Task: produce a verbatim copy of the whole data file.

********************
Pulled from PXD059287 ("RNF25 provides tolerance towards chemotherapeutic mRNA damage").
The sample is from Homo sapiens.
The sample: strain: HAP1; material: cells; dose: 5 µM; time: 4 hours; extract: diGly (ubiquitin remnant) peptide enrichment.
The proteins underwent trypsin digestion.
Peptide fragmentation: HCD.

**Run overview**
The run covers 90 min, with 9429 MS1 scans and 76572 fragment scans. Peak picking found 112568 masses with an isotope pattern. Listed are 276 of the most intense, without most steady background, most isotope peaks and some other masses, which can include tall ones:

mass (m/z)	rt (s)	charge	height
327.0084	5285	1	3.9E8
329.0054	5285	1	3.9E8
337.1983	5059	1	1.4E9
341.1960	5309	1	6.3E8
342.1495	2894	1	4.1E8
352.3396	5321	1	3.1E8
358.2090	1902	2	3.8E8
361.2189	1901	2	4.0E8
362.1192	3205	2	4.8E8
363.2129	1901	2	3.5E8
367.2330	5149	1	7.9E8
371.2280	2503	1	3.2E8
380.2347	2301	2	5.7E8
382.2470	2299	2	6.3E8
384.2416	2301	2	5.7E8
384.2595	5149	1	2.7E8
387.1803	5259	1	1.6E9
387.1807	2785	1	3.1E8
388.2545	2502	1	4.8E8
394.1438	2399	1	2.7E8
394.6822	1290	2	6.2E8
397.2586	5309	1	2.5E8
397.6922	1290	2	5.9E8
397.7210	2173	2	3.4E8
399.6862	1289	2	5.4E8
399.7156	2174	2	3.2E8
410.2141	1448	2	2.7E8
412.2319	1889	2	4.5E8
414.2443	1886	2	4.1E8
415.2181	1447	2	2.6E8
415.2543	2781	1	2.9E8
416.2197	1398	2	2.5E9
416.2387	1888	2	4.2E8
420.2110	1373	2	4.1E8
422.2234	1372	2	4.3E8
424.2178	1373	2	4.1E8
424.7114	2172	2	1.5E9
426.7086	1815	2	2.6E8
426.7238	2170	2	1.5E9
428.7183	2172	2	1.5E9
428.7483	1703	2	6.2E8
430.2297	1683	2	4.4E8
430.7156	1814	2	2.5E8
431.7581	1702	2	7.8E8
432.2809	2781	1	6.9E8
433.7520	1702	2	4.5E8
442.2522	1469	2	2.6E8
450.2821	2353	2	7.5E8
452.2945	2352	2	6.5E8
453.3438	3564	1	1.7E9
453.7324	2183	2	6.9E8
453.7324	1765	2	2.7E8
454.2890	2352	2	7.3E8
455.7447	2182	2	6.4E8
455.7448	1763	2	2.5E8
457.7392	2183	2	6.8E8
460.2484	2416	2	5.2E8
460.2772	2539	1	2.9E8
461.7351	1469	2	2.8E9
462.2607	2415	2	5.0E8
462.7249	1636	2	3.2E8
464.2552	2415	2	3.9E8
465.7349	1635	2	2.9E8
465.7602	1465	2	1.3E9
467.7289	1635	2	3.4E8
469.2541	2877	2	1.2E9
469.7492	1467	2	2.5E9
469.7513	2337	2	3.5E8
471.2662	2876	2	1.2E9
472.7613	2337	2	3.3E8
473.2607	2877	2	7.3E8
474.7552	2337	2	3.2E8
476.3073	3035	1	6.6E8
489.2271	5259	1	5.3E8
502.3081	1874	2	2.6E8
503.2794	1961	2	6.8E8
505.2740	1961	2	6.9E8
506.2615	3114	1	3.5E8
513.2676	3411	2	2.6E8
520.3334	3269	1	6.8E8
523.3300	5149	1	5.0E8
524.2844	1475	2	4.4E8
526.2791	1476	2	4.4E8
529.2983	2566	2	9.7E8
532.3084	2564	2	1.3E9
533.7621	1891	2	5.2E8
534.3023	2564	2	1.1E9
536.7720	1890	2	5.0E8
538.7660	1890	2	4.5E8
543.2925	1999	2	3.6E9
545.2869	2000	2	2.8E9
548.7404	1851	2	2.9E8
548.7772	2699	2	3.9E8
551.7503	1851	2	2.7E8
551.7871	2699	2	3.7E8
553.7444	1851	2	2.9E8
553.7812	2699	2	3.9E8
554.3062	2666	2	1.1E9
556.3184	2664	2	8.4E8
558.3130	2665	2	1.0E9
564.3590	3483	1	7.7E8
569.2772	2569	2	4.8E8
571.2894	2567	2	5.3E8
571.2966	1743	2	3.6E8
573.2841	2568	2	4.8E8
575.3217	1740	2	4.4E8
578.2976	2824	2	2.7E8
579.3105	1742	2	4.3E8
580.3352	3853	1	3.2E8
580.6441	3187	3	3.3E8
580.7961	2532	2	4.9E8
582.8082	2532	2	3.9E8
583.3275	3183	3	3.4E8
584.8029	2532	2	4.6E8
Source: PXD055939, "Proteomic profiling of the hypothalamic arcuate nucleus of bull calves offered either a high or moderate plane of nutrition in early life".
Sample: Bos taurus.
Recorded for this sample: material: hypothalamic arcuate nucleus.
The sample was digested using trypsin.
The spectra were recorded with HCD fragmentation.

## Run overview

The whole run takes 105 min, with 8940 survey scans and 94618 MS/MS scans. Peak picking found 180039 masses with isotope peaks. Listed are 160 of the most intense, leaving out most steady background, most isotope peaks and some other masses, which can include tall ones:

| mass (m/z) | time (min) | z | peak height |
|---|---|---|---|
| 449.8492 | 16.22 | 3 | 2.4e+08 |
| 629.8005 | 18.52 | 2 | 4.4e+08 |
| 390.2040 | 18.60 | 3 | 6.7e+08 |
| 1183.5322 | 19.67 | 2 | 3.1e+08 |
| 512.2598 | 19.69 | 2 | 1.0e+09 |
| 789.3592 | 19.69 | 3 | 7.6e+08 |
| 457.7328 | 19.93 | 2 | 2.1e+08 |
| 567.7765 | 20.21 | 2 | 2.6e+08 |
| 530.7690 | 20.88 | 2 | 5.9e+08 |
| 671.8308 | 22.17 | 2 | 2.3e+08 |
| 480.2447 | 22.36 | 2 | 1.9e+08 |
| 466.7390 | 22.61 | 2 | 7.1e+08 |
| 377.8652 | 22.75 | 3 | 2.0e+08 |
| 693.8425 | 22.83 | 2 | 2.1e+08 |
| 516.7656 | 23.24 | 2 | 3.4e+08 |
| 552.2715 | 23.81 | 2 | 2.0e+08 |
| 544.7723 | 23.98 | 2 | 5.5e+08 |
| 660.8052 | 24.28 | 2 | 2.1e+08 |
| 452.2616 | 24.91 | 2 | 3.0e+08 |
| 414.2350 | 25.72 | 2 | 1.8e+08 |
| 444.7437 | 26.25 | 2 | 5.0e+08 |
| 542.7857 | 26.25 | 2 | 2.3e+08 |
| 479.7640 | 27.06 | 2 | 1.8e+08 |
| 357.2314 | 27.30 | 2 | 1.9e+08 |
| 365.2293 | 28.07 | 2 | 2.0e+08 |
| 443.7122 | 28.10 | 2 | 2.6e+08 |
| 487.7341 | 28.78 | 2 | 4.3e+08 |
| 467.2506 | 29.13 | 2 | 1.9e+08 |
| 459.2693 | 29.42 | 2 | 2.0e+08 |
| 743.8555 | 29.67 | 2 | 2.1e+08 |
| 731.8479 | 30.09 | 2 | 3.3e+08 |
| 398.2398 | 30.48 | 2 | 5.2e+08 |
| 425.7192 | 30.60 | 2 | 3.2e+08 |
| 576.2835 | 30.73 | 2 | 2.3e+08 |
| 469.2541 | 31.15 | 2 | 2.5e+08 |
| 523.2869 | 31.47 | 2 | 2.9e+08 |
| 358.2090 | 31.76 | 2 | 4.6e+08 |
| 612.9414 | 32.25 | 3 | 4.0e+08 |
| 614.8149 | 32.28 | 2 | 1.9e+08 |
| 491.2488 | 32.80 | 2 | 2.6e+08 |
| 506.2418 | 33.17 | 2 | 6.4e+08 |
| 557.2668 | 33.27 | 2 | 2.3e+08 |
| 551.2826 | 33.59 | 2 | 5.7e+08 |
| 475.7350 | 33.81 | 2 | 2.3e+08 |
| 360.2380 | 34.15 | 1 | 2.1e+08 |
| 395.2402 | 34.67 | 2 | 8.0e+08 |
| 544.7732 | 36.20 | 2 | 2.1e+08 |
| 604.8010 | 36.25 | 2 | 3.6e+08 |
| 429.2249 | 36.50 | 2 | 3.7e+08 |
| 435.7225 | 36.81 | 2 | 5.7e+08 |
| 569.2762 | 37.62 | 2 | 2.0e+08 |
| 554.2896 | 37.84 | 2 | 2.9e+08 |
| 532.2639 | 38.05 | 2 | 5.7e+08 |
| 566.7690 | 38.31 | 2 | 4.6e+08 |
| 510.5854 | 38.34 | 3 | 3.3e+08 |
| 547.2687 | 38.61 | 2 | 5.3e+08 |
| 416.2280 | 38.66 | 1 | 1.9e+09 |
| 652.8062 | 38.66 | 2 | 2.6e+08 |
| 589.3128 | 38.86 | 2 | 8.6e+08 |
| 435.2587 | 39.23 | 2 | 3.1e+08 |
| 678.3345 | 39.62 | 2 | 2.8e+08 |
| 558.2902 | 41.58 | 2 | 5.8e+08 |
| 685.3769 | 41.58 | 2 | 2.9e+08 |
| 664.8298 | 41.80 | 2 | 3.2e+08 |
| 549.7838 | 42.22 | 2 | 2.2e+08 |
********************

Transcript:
Pulled from PXD059287 ("RNF25 provides tolerance towards chemotherapeutic mRNA damage").
The sample is from Homo sapiens.
The sample: strain: HAP1; material: cells; dose: 5 µM; time: 4 hours; extract: diGly (ubiquitin remnant) peptide enrichment.
The proteins underwent trypsin digestion.
Peptide fragmentation: HCD.

**Run overview**
The run covers 90 min, with 9429 MS1 scans and 76572 fragment scans. Peak picking found 112568 masses with an isotope pattern. Listed are 276 of the most intense, without most steady background, most isotope peaks and some other masses, which can include tall ones:

mass (m/z)	rt (s)	charge	height
327.0084	5285	1	3.9E8
329.0054	5285	1	3.9E8
337.1983	5059	1	1.4E9
341.1960	5309	1	6.3E8
342.1495	2894	1	4.1E8
352.3396	5321	1	3.1E8
358.2090	1902	2	3.8E8
361.2189	1901	2	4.0E8
362.1192	3205	2	4.8E8
363.2129	1901	2	3.5E8
367.2330	5149	1	7.9E8
371.2280	2503	1	3.2E8
380.2347	2301	2	5.7E8
382.2470	2299	2	6.3E8
384.2416	2301	2	5.7E8
384.2595	5149	1	2.7E8
387.1803	5259	1	1.6E9
387.1807	2785	1	3.1E8
388.2545	2502	1	4.8E8
394.1438	2399	1	2.7E8
394.6822	1290	2	6.2E8
397.2586	5309	1	2.5E8
397.6922	1290	2	5.9E8
397.7210	2173	2	3.4E8
399.6862	1289	2	5.4E8
399.7156	2174	2	3.2E8
410.2141	1448	2	2.7E8
412.2319	1889	2	4.5E8
414.2443	1886	2	4.1E8
415.2181	1447	2	2.6E8
415.2543	2781	1	2.9E8
416.2197	1398	2	2.5E9
416.2387	1888	2	4.2E8
420.2110	1373	2	4.1E8
422.2234	1372	2	4.3E8
424.2178	1373	2	4.1E8
424.7114	2172	2	1.5E9
426.7086	1815	2	2.6E8
426.7238	2170	2	1.5E9
428.7183	2172	2	1.5E9
428.7483	1703	2	6.2E8
430.2297	1683	2	4.4E8
430.7156	1814	2	2.5E8
431.7581	1702	2	7.8E8
432.2809	2781	1	6.9E8
433.7520	1702	2	4.5E8
442.2522	1469	2	2.6E8
450.2821	2353	2	7.5E8
452.2945	2352	2	6.5E8
453.3438	3564	1	1.7E9
453.7324	2183	2	6.9E8
453.7324	1765	2	2.7E8
454.2890	2352	2	7.3E8
455.7447	2182	2	6.4E8
455.7448	1763	2	2.5E8
457.7392	2183	2	6.8E8
460.2484	2416	2	5.2E8
460.2772	2539	1	2.9E8
461.7351	1469	2	2.8E9
462.2607	2415	2	5.0E8
462.7249	1636	2	3.2E8
464.2552	2415	2	3.9E8
465.7349	1635	2	2.9E8
465.7602	1465	2	1.3E9
467.7289	1635	2	3.4E8
469.2541	2877	2	1.2E9
469.7492	1467	2	2.5E9
469.7513	2337	2	3.5E8
471.2662	2876	2	1.2E9
472.7613	2337	2	3.3E8
473.2607	2877	2	7.3E8
474.7552	2337	2	3.2E8
476.3073	3035	1	6.6E8
489.2271	5259	1	5.3E8
502.3081	1874	2	2.6E8
503.2794	1961	2	6.8E8
505.2740	1961	2	6.9E8
506.2615	3114	1	3.5E8
513.2676	3411	2	2.6E8
520.3334	3269	1	6.8E8
523.3300	5149	1	5.0E8
524.2844	1475	2	4.4E8
526.2791	1476	2	4.4E8
529.2983	2566	2	9.7E8
532.3084	2564	2	1.3E9
533.7621	1891	2	5.2E8
534.3023	2564	2	1.1E9
536.7720	1890	2	5.0E8
538.7660	1890	2	4.5E8
543.2925	1999	2	3.6E9
545.2869	2000	2	2.8E9
548.7404	1851	2	2.9E8
548.7772	2699	2	3.9E8
551.7503	1851	2	2.7E8
551.7871	2699	2	3.7E8
553.7444	1851	2	2.9E8
553.7812	2699	2	3.9E8
554.3062	2666	2	1.1E9
556.3184	2664	2	8.4E8
558.3130	2665	2	1.0E9
564.3590	3483	1	7.7E8
569.2772	2569	2	4.8E8
571.2894	2567	2	5.3E8
571.2966	1743	2	3.6E8
573.2841	2568	2	4.8E8
575.3217	1740	2	4.4E8
578.2976	2824	2	2.7E8
579.3105	1742	2	4.3E8
580.3352	3853	1	3.2E8
580.6441	3187	3	3.3E8
580.7961	2532	2	4.9E8
582.8082	2532	2	3.9E8
583.3275	3183	3	3.4E8
584.8029	2532	2	4.6E8
Source: PXD055939, "Proteomic profiling of the hypothalamic arcuate nucleus of bull calves offered either a high or moderate plane of nutrition in early life".
Sample: Bos taurus.
Recorded for this sample: material: hypothalamic arcuate nucleus.
The sample was digested using trypsin.
The spectra were recorded with HCD fragmentation.

## Run overview

The whole run takes 105 min, with 8940 survey scans and 94618 MS/MS scans. Peak picking found 180039 masses with isotope peaks. Listed are 160 of the most intense, leaving out most steady background, most isotope peaks and some other masses, which can include tall ones:

| mass (m/z) | time (min) | z | peak height |
|---|---|---|---|
| 449.8492 | 16.22 | 3 | 2.4e+08 |
| 629.8005 | 18.52 | 2 | 4.4e+08 |
| 390.2040 | 18.60 | 3 | 6.7e+08 |
| 1183.5322 | 19.67 | 2 | 3.1e+08 |
| 512.2598 | 19.69 | 2 | 1.0e+09 |
| 789.3592 | 19.69 | 3 | 7.6e+08 |
| 457.7328 | 19.93 | 2 | 2.1e+08 |
| 567.7765 | 20.21 | 2 | 2.6e+08 |
| 530.7690 | 20.88 | 2 | 5.9e+08 |
| 671.8308 | 22.17 | 2 | 2.3e+08 |
| 480.2447 | 22.36 | 2 | 1.9e+08 |
| 466.7390 | 22.61 | 2 | 7.1e+08 |
| 377.8652 | 22.75 | 3 | 2.0e+08 |
| 693.8425 | 22.83 | 2 | 2.1e+08 |
| 516.7656 | 23.24 | 2 | 3.4e+08 |
| 552.2715 | 23.81 | 2 | 2.0e+08 |
| 544.7723 | 23.98 | 2 | 5.5e+08 |
| 660.8052 | 24.28 | 2 | 2.1e+08 |
| 452.2616 | 24.91 | 2 | 3.0e+08 |
| 414.2350 | 25.72 | 2 | 1.8e+08 |
| 444.7437 | 26.25 | 2 | 5.0e+08 |
| 542.7857 | 26.25 | 2 | 2.3e+08 |
| 479.7640 | 27.06 | 2 | 1.8e+08 |
| 357.2314 | 27.30 | 2 | 1.9e+08 |
| 365.2293 | 28.07 | 2 | 2.0e+08 |
| 443.7122 | 28.10 | 2 | 2.6e+08 |
| 487.7341 | 28.78 | 2 | 4.3e+08 |
| 467.2506 | 29.13 | 2 | 1.9e+08 |
| 459.2693 | 29.42 | 2 | 2.0e+08 |
| 743.8555 | 29.67 | 2 | 2.1e+08 |
| 731.8479 | 30.09 | 2 | 3.3e+08 |
| 398.2398 | 30.48 | 2 | 5.2e+08 |
| 425.7192 | 30.60 | 2 | 3.2e+08 |
| 576.2835 | 30.73 | 2 | 2.3e+08 |
| 469.2541 | 31.15 | 2 | 2.5e+08 |
| 523.2869 | 31.47 | 2 | 2.9e+08 |
| 358.2090 | 31.76 | 2 | 4.6e+08 |
| 612.9414 | 32.25 | 3 | 4.0e+08 |
| 614.8149 | 32.28 | 2 | 1.9e+08 |
| 491.2488 | 32.80 | 2 | 2.6e+08 |
| 506.2418 | 33.17 | 2 | 6.4e+08 |
| 557.2668 | 33.27 | 2 | 2.3e+08 |
| 551.2826 | 33.59 | 2 | 5.7e+08 |
| 475.7350 | 33.81 | 2 | 2.3e+08 |
| 360.2380 | 34.15 | 1 | 2.1e+08 |
| 395.2402 | 34.67 | 2 | 8.0e+08 |
| 544.7732 | 36.20 | 2 | 2.1e+08 |
| 604.8010 | 36.25 | 2 | 3.6e+08 |
| 429.2249 | 36.50 | 2 | 3.7e+08 |
| 435.7225 | 36.81 | 2 | 5.7e+08 |
| 569.2762 | 37.62 | 2 | 2.0e+08 |
| 554.2896 | 37.84 | 2 | 2.9e+08 |
| 532.2639 | 38.05 | 2 | 5.7e+08 |
| 566.7690 | 38.31 | 2 | 4.6e+08 |
| 510.5854 | 38.34 | 3 | 3.3e+08 |
| 547.2687 | 38.61 | 2 | 5.3e+08 |
| 416.2280 | 38.66 | 1 | 1.9e+09 |
| 652.8062 | 38.66 | 2 | 2.6e+08 |
| 589.3128 | 38.86 | 2 | 8.6e+08 |
| 435.2587 | 39.23 | 2 | 3.1e+08 |
| 678.3345 | 39.62 | 2 | 2.8e+08 |
| 558.2902 | 41.58 | 2 | 5.8e+08 |
| 685.3769 | 41.58 | 2 | 2.9e+08 |
| 664.8298 | 41.80 | 2 | 3.2e+08 |
| 549.7838 | 42.22 | 2 | 2.2e+08 |